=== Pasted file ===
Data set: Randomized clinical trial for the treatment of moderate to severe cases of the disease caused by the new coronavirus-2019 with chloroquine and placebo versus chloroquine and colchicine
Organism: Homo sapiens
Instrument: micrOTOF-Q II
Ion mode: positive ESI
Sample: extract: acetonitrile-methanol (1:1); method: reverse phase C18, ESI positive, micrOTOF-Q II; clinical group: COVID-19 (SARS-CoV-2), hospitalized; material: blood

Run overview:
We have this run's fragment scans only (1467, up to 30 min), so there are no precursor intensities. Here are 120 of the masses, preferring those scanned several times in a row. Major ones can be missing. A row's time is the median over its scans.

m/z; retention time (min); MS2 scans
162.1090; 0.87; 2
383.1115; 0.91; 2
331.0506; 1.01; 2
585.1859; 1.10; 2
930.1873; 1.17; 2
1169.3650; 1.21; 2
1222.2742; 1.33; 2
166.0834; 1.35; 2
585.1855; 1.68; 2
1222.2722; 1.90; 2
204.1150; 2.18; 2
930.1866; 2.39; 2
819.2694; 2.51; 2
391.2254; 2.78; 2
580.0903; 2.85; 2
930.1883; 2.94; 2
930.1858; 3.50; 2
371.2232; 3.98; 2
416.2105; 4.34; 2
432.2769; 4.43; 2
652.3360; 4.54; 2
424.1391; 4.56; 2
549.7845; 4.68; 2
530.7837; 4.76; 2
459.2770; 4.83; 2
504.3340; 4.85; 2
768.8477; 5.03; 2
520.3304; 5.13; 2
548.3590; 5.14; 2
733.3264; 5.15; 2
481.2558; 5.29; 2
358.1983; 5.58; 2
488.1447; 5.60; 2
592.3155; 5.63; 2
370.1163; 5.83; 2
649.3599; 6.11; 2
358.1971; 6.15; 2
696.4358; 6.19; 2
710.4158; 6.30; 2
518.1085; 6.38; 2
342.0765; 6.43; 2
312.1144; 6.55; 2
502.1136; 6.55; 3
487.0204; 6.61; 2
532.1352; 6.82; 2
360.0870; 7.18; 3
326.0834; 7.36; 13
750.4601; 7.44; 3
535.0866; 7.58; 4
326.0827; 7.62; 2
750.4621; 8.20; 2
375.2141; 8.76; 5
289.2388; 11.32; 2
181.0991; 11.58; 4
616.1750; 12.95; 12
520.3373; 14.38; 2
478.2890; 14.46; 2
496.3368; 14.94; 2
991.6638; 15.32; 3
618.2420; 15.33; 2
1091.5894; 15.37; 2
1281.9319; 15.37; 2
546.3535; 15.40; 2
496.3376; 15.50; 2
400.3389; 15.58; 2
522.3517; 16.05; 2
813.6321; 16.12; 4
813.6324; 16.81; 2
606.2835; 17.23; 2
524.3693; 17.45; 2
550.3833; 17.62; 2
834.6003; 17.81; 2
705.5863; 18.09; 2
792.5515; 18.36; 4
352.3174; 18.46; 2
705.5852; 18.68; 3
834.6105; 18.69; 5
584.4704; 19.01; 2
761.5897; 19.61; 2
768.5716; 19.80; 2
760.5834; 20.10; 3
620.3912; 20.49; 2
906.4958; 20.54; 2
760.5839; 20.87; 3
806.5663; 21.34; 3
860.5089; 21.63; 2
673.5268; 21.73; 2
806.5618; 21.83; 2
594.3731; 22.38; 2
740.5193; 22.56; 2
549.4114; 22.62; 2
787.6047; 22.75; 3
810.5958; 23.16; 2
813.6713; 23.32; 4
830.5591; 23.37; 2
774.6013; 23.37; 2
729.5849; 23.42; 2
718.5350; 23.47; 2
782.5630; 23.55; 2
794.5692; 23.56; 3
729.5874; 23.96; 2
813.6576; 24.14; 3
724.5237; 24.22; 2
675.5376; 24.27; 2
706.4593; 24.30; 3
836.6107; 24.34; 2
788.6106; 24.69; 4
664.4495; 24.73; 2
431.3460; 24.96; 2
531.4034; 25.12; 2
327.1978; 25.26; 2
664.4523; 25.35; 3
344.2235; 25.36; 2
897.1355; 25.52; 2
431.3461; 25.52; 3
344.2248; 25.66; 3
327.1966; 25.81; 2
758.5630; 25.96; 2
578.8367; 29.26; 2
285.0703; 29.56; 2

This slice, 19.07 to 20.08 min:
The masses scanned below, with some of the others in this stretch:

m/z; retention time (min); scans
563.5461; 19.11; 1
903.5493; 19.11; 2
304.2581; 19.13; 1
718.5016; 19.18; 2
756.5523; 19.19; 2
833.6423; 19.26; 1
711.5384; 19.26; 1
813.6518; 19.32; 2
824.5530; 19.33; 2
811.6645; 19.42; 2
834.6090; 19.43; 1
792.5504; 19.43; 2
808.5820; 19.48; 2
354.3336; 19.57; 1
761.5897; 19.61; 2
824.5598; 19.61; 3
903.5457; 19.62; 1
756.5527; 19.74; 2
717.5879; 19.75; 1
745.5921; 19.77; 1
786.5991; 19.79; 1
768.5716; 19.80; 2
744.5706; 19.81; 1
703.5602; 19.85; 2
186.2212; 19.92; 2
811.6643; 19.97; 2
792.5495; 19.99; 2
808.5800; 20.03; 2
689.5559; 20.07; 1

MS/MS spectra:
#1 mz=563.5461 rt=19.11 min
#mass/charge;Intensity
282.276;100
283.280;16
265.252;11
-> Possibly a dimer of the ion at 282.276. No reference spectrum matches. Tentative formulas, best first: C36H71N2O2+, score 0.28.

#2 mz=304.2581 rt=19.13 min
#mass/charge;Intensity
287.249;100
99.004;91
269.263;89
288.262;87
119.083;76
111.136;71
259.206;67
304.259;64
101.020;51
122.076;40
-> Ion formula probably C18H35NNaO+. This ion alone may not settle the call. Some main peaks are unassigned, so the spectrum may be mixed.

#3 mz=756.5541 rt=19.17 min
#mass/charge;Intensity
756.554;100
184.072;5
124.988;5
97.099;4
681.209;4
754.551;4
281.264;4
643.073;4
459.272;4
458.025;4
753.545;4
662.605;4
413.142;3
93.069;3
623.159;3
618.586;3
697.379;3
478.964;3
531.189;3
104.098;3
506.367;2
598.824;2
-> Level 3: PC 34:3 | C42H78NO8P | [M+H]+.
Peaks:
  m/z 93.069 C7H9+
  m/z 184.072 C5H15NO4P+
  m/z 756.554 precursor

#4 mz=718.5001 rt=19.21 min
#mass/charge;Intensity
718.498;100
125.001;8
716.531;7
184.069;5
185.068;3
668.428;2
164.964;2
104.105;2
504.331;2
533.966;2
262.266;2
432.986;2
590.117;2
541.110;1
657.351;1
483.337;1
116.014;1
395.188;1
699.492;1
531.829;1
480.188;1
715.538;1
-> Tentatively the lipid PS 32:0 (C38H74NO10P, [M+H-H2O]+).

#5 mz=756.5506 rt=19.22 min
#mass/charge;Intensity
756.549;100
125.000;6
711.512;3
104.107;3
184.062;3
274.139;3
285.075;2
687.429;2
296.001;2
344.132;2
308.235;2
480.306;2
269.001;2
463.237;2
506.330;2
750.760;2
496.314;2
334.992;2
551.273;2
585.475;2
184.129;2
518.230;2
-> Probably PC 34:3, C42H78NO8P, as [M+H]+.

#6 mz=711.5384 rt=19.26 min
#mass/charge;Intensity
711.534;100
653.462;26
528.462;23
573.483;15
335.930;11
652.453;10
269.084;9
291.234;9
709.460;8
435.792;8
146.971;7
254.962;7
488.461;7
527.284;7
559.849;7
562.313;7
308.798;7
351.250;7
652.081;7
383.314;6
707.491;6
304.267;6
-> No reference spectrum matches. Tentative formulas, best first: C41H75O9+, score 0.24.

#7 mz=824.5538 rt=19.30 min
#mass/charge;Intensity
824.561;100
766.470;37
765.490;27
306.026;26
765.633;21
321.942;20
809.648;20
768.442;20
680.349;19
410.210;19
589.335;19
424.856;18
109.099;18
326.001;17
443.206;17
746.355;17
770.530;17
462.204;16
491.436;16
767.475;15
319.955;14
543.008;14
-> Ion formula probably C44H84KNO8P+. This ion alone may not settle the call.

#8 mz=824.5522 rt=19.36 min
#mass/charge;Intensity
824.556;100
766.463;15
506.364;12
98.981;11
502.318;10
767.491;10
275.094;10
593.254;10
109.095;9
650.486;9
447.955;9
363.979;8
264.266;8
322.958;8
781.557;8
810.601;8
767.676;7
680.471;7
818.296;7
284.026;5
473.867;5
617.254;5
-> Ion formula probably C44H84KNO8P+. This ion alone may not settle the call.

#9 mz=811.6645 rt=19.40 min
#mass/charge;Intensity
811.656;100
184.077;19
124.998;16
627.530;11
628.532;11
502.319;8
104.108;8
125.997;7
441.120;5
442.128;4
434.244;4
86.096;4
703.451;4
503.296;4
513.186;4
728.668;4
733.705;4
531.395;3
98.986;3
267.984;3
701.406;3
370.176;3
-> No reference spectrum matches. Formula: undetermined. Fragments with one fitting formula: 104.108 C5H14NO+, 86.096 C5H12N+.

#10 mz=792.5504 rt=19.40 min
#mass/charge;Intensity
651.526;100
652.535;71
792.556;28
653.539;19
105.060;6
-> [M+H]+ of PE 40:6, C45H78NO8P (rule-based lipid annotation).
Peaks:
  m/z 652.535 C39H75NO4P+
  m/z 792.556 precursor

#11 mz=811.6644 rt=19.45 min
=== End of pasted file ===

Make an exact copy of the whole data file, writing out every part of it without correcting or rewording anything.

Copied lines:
Data set: Randomized clinical trial for the treatment of moderate to severe cases of the disease caused by the new coronavirus-2019 with chloroquine and placebo versus chloroquine and colchicine
Organism: Homo sapiens
Instrument: micrOTOF-Q II
Ion mode: positive ESI
Sample: extract: acetonitrile-methanol (1:1); method: reverse phase C18, ESI positive, micrOTOF-Q II; clinical group: COVID-19 (SARS-CoV-2), hospitalized; material: blood

Run overview:
We have this run's fragment scans only (1467, up to 30 min), so there are no precursor intensities. Here are 120 of the masses, preferring those scanned several times in a row. Major ones can be missing. A row's time is the median over its scans.

m/z; retention time (min); MS2 scans
162.1090; 0.87; 2
383.1115; 0.91; 2
331.0506; 1.01; 2
585.1859; 1.10; 2
930.1873; 1.17; 2
1169.3650; 1.21; 2
1222.2742; 1.33; 2
166.0834; 1.35; 2
585.1855; 1.68; 2
1222.2722; 1.90; 2
204.1150; 2.18; 2
930.1866; 2.39; 2
819.2694; 2.51; 2
391.2254; 2.78; 2
580.0903; 2.85; 2
930.1883; 2.94; 2
930.1858; 3.50; 2
371.2232; 3.98; 2
416.2105; 4.34; 2
432.2769; 4.43; 2
652.3360; 4.54; 2
424.1391; 4.56; 2
549.7845; 4.68; 2
530.7837; 4.76; 2
459.2770; 4.83; 2
504.3340; 4.85; 2
768.8477; 5.03; 2
520.3304; 5.13; 2
548.3590; 5.14; 2
733.3264; 5.15; 2
481.2558; 5.29; 2
358.1983; 5.58; 2
488.1447; 5.60; 2
592.3155; 5.63; 2
370.1163; 5.83; 2
649.3599; 6.11; 2
358.1971; 6.15; 2
696.4358; 6.19; 2
710.4158; 6.30; 2
518.1085; 6.38; 2
342.0765; 6.43; 2
312.1144; 6.55; 2
502.1136; 6.55; 3
487.0204; 6.61; 2
532.1352; 6.82; 2
360.0870; 7.18; 3
326.0834; 7.36; 13
750.4601; 7.44; 3
535.0866; 7.58; 4
326.0827; 7.62; 2
750.4621; 8.20; 2
375.2141; 8.76; 5
289.2388; 11.32; 2
181.0991; 11.58; 4
616.1750; 12.95; 12
520.3373; 14.38; 2
478.2890; 14.46; 2
496.3368; 14.94; 2
991.6638; 15.32; 3
618.2420; 15.33; 2
1091.5894; 15.37; 2
1281.9319; 15.37; 2
546.3535; 15.40; 2
496.3376; 15.50; 2
400.3389; 15.58; 2
522.3517; 16.05; 2
813.6321; 16.12; 4
813.6324; 16.81; 2
606.2835; 17.23; 2
524.3693; 17.45; 2
550.3833; 17.62; 2
834.6003; 17.81; 2
705.5863; 18.09; 2
792.5515; 18.36; 4
352.3174; 18.46; 2
705.5852; 18.68; 3
834.6105; 18.69; 5
584.4704; 19.01; 2
761.5897; 19.61; 2
768.5716; 19.80; 2
760.5834; 20.10; 3
620.3912; 20.49; 2
906.4958; 20.54; 2
760.5839; 20.87; 3
806.5663; 21.34; 3
860.5089; 21.63; 2
673.5268; 21.73; 2
806.5618; 21.83; 2
594.3731; 22.38; 2
740.5193; 22.56; 2
549.4114; 22.62; 2
787.6047; 22.75; 3
810.5958; 23.16; 2
813.6713; 23.32; 4
830.5591; 23.37; 2
774.6013; 23.37; 2
729.5849; 23.42; 2
718.5350; 23.47; 2
782.5630; 23.55; 2
794.5692; 23.56; 3
729.5874; 23.96; 2
813.6576; 24.14; 3
724.5237; 24.22; 2
675.5376; 24.27; 2
706.4593; 24.30; 3
836.6107; 24.34; 2
788.6106; 24.69; 4
664.4495; 24.73; 2
431.3460; 24.96; 2
531.4034; 25.12; 2
327.1978; 25.26; 2
664.4523; 25.35; 3
344.2235; 25.36; 2
897.1355; 25.52; 2
431.3461; 25.52; 3
344.2248; 25.66; 3
327.1966; 25.81; 2
758.5630; 25.96; 2
578.8367; 29.26; 2
285.0703; 29.56; 2

This slice, 19.07 to 20.08 min:
The masses scanned below, with some of the others in this stretch:

m/z; retention time (min); scans
563.5461; 19.11; 1
903.5493; 19.11; 2
304.2581; 19.13; 1
718.5016; 19.18; 2
756.5523; 19.19; 2
833.6423; 19.26; 1
711.5384; 19.26; 1
813.6518; 19.32; 2
824.5530; 19.33; 2
811.6645; 19.42; 2
834.6090; 19.43; 1
792.5504; 19.43; 2
808.5820; 19.48; 2
354.3336; 19.57; 1
761.5897; 19.61; 2
824.5598; 19.61; 3
903.5457; 19.62; 1
756.5527; 19.74; 2
717.5879; 19.75; 1
745.5921; 19.77; 1
786.5991; 19.79; 1
768.5716; 19.80; 2
744.5706; 19.81; 1
703.5602; 19.85; 2
186.2212; 19.92; 2
811.6643; 19.97; 2
792.5495; 19.99; 2
808.5800; 20.03; 2
689.5559; 20.07; 1

MS/MS spectra:
#1 mz=563.5461 rt=19.11 min
#mass/charge;Intensity
282.276;100
283.280;16
265.252;11
-> Possibly a dimer of the ion at 282.276. No reference spectrum matches. Tentative formulas, best first: C36H71N2O2+, score 0.28.

#2 mz=304.2581 rt=19.13 min
#mass/charge;Intensity
287.249;100
99.004;91
269.263;89
288.262;87
119.083;76
111.136;71
259.206;67
304.259;64
101.020;51
122.076;40
-> Ion formula probably C18H35NNaO+. This ion alone may not settle the call. Some main peaks are unassigned, so the spectrum may be mixed.

#3 mz=756.5541 rt=19.17 min
#mass/charge;Intensity
756.554;100
184.072;5
124.988;5
97.099;4
681.209;4
754.551;4
281.264;4
643.073;4
459.272;4
458.025;4
753.545;4
662.605;4
413.142;3
93.069;3
623.159;3
618.586;3
697.379;3
478.964;3
531.189;3
104.098;3
506.367;2
598.824;2
-> Level 3: PC 34:3 | C42H78NO8P | [M+H]+.
Peaks:
  m/z 93.069 C7H9+
  m/z 184.072 C5H15NO4P+
  m/z 756.554 precursor

#4 mz=718.5001 rt=19.21 min
#mass/charge;Intensity
718.498;100
125.001;8
716.531;7
184.069;5
185.068;3
668.428;2
164.964;2
104.105;2
504.331;2
533.966;2
262.266;2
432.986;2
590.117;2
541.110;1
657.351;1
483.337;1
116.014;1
395.188;1
699.492;1
531.829;1
480.188;1
715.538;1
-> Tentatively the lipid PS 32:0 (C38H74NO10P, [M+H-H2O]+).

#5 mz=756.5506 rt=19.22 min
#mass/charge;Intensity
756.549;100
125.000;6
711.512;3
104.107;3
184.062;3
274.139;3
285.075;2
687.429;2
296.001;2
344.132;2
308.235;2
480.306;2
269.001;2
463.237;2
506.330;2
750.760;2
496.314;2
334.992;2
551.273;2
585.475;2
184.129;2
518.230;2
-> Probably PC 34:3, C42H78NO8P, as [M+H]+.

#6 mz=711.5384 rt=19.26 min
#mass/charge;Intensity
711.534;100
653.462;26
528.462;23
573.483;15
335.930;11
652.453;10
269.084;9
291.234;9
709.460;8
435.792;8
146.971;7
254.962;7
488.461;7
527.284;7
559.849;7
562.313;7
308.798;7
351.250;7
652.081;7
383.314;6
707.491;6
304.267;6
-> No reference spectrum matches. Tentative formulas, best first: C41H75O9+, score 0.24.

#7 mz=824.5538 rt=19.30 min
#mass/charge;Intensity
824.561;100
766.470;37
765.490;27
306.026;26
765.633;21
321.942;20
809.648;20
768.442;20
680.349;19
410.210;19
589.335;19
424.856;18
109.099;18
326.001;17
443.206;17
746.355;17
770.530;17
462.204;16
491.436;16
767.475;15
319.955;14
543.008;14
-> Ion formula probably C44H84KNO8P+. This ion alone may not settle the call.

#8 mz=824.5522 rt=19.36 min
#mass/charge;Intensity
824.556;100
766.463;15
506.364;12
98.981;11
502.318;10
767.491;10
275.094;10
593.254;10
109.095;9
650.486;9
447.955;9
363.979;8
264.266;8
322.958;8
781.557;8
810.601;8
767.676;7
680.471;7
818.296;7
284.026;5
473.867;5
617.254;5
-> Ion formula probably C44H84KNO8P+. This ion alone may not settle the call.

#9 mz=811.6645 rt=19.40 min
#mass/charge;Intensity
811.656;100
184.077;19
124.998;16
627.530;11
628.532;11
502.319;8
104.108;8
125.997;7
441.120;5
442.128;4
434.244;4
86.096;4
703.451;4
503.296;4
513.186;4
728.668;4
733.705;4
531.395;3
98.986;3
267.984;3
701.406;3
370.176;3
-> No reference spectrum matches. Formula: undetermined. Fragments with one fitting formula: 104.108 C5H14NO+, 86.096 C5H12N+.

#10 mz=792.5504 rt=19.40 min
#mass/charge;Intensity
651.526;100
652.535;71
792.556;28
653.539;19
105.060;6
-> [M+H]+ of PE 40:6, C45H78NO8P (rule-based lipid annotation).
Peaks:
  m/z 652.535 C39H75NO4P+
  m/z 792.556 precursor

#11 mz=811.6644 rt=19.45 min